Detectives hunting a killer who stabbed a Saudi Arabian student to death as she walked along a quiet footpath in Colchester have drained a pond in the search for the murder weapon.
Nahid Almanea, 31, was stabbed 16 times last Tuesday as she walked to the University of Essex where she was studying English as part of her PhD course.
She was wearing an abaya, the long Muslim robe, and a hijab, or veil, when she died, prompting speculation she had been targeted because of her Muslim dress, but there are also fears she was another victim of a killer who murdered a man, James Attwell, in a frenzied stabbing attack earlier this year.
A fishing pond was emptied on Sunday to allow officers to carry out an intensive search as they hunted for the murder weapon. Two other fishing lakes are expected to be the subjects of similar operations later this week.
The pond “has been drained. It is subject to an intensive fingertip search,” said Detective Chief Superintendent Steve Worron, adding that this involved “looking for any evidence, any material that may be within that lake that links us or provides us with evidence to those responsible for the murder of Nahid”.
Police also released a picture on Sunday of a distinctive beige jacket described as “an Italian designer item” that they believe may have been worn by Ms Almanea’s killer.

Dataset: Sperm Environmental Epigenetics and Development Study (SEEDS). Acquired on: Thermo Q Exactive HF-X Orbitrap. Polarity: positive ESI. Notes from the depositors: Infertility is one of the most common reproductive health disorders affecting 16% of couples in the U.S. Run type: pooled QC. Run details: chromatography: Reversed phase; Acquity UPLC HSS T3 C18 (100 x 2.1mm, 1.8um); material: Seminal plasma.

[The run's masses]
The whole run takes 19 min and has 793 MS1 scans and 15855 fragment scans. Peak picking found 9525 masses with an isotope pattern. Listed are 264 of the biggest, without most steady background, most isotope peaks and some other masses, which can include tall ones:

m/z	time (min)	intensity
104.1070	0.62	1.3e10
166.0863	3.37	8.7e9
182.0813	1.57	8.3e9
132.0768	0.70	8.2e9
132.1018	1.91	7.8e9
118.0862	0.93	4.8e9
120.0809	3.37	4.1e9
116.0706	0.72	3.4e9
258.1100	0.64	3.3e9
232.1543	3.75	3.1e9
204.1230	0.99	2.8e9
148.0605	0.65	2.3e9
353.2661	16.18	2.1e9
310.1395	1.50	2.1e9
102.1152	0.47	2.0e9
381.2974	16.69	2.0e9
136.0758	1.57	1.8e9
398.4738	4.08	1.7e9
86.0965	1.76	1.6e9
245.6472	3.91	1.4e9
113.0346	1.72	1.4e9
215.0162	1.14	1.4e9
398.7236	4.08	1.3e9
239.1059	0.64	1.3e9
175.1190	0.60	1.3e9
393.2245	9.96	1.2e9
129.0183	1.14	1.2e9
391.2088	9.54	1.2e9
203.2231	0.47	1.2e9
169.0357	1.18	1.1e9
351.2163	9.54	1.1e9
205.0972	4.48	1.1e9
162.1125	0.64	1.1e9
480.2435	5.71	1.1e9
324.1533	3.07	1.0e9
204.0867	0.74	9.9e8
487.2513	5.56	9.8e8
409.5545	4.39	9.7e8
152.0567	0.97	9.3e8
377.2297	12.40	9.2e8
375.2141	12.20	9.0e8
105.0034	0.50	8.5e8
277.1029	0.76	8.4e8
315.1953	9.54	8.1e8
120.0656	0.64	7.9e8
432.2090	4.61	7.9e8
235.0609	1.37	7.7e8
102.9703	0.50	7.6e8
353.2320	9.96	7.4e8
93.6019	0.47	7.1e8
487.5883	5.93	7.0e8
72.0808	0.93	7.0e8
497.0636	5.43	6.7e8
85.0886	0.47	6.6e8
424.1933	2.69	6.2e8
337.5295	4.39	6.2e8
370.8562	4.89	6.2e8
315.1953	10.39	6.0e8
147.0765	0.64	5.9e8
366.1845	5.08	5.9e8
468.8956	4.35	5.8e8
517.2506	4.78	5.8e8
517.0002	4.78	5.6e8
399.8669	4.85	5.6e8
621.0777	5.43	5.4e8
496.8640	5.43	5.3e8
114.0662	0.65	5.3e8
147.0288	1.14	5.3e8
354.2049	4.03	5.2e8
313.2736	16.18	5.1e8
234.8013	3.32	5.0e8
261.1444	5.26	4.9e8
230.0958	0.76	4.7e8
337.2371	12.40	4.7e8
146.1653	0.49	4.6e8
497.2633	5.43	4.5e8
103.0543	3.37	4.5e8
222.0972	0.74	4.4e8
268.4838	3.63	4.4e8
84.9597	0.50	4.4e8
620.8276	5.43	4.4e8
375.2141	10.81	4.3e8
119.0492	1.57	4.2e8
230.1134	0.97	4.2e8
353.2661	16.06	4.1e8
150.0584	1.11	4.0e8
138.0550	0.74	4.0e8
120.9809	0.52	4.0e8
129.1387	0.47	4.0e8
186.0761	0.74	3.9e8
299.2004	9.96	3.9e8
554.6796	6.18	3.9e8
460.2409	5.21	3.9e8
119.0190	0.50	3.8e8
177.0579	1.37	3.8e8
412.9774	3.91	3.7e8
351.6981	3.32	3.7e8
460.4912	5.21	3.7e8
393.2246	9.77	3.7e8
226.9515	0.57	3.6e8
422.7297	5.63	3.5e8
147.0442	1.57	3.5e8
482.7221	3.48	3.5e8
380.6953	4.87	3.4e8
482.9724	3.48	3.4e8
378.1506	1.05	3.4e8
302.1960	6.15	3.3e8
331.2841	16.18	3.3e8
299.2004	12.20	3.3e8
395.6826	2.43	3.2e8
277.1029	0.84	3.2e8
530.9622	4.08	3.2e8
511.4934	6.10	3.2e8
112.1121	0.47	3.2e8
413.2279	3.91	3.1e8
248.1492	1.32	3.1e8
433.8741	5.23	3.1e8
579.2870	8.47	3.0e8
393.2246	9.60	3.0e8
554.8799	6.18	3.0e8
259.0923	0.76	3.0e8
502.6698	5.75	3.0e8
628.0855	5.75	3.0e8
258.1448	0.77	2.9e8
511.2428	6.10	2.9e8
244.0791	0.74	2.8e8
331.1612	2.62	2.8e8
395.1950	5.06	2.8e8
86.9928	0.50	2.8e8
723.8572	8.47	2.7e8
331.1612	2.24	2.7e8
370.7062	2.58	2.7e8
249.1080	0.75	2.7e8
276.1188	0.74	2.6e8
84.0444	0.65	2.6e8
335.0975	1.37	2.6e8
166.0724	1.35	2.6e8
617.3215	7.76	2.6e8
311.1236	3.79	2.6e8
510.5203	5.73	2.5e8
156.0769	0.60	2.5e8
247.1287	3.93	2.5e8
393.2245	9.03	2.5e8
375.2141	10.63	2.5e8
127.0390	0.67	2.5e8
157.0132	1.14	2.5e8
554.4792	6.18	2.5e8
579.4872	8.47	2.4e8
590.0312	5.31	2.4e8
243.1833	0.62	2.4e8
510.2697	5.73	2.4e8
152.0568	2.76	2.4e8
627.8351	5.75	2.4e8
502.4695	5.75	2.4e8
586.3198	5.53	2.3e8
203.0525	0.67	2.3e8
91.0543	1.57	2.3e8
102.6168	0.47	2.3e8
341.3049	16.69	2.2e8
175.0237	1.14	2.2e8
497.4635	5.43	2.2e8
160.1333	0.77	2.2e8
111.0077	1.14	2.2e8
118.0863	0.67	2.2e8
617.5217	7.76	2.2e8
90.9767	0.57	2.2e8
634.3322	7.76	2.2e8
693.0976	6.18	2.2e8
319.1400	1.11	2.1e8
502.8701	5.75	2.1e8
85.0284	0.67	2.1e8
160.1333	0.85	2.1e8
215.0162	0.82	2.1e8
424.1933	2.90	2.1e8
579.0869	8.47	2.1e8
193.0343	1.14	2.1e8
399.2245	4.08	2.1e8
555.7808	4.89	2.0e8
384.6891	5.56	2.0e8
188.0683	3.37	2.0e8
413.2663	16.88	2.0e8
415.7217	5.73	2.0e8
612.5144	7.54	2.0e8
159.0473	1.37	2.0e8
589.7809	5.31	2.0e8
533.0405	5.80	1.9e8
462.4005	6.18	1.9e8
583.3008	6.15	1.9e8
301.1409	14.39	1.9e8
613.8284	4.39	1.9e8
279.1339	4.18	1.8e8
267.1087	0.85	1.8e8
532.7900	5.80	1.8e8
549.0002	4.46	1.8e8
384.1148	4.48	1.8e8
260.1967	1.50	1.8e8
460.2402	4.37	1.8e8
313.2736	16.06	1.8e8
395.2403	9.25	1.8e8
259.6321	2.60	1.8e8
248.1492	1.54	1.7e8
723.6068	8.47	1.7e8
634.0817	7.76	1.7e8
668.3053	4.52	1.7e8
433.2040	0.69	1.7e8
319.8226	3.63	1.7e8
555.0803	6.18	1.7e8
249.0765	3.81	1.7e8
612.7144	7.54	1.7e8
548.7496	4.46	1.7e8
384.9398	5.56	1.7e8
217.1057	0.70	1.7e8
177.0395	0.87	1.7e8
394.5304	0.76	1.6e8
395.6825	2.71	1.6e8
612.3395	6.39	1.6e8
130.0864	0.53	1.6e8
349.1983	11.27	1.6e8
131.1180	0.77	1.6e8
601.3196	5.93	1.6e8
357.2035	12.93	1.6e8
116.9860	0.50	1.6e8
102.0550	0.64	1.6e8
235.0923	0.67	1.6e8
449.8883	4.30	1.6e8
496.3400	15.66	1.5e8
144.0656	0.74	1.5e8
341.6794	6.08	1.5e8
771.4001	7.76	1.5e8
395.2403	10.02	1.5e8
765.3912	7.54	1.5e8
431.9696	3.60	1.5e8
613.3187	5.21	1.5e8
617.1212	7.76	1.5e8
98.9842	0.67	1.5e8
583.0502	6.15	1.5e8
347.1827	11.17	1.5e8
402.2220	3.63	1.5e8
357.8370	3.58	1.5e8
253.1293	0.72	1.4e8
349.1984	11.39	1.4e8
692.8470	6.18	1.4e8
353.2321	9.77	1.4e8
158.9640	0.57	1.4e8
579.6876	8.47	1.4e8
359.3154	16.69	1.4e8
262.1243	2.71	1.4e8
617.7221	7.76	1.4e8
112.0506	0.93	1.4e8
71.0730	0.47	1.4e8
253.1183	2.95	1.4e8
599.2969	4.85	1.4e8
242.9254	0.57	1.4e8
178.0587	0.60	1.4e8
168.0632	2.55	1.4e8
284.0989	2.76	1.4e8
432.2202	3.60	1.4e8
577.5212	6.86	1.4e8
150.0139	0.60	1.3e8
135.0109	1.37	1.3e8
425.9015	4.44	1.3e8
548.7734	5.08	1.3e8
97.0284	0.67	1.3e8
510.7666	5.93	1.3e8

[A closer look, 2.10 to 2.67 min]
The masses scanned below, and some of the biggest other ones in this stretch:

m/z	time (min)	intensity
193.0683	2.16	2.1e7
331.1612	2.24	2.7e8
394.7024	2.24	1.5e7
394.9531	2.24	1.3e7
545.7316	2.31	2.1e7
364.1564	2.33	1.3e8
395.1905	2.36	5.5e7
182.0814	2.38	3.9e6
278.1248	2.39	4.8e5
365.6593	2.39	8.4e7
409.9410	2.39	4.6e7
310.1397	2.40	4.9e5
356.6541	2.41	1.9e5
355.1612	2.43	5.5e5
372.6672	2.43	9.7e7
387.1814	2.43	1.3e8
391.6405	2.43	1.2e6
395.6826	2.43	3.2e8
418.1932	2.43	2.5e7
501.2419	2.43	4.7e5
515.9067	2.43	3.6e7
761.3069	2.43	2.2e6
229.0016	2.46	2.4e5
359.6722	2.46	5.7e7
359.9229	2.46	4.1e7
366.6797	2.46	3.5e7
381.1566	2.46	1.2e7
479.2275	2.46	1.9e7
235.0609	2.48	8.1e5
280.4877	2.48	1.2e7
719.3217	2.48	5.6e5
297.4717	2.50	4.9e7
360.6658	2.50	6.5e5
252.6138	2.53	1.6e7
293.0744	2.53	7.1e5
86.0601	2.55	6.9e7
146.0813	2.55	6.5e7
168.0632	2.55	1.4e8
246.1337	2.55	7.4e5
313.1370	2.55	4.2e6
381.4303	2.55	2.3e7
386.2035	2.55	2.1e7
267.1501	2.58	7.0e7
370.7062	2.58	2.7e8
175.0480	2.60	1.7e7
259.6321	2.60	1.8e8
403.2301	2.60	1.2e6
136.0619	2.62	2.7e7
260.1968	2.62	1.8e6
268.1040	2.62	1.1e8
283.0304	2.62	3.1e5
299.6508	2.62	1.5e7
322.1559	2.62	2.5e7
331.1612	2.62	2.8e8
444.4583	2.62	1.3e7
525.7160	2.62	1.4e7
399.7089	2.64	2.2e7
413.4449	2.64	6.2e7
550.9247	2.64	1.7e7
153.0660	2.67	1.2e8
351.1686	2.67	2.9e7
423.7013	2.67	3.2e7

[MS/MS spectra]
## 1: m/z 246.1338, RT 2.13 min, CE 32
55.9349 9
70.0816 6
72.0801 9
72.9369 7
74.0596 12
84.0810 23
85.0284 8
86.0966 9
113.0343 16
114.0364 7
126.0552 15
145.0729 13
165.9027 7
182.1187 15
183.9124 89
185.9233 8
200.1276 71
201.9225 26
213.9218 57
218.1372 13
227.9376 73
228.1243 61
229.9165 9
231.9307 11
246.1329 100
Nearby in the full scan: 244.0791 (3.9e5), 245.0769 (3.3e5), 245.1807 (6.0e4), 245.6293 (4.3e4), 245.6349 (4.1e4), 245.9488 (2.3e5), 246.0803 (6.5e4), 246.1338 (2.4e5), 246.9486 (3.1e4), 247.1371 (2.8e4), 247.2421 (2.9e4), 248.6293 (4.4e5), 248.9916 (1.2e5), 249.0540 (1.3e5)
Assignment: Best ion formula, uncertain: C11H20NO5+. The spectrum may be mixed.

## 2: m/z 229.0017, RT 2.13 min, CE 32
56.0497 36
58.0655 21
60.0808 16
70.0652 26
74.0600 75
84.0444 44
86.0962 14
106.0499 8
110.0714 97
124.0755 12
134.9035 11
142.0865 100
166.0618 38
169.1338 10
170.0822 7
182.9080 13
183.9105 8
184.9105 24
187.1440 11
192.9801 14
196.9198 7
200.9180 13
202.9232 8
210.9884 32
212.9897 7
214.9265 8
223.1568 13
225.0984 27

A man was seen wearing the jacket near the scene of the murder walking towards the Greenstead estate shortly before the student was stabbed, and detectives are anxious to identify him. He is described as late teens to 30, of average build, tanned and with thick, black hair in a two-to-three-inch “mop style on top”.
Detectives are also hunting for a man seen running along Hewes Close in Colchester at 10.56am on Tuesday, a few minutes after Ms Almanea is believed to have been killed.
Essex Police have said they are keeping an open mind about possible motives for the murder of Ms Almanea and that of Mr Attwell, who suffered more than 100 stab wounds in an attack in Colchester in March.
The two murders are, for now, being treated as “separate but parallel investigations” following an assessment carried out by a criminal profiler from the National Crime Agency.
“However, the circumstances of both crimes mean that we must consider the possibility that the same killer or killers are responsible,” Det Ch Supt Worron said.
“There are clear similarities that all of us can see and all of us are aware of. But there are also significant differences both in terms of the gender of the individuals that were attacked and also obviously the time of day.”Reuse content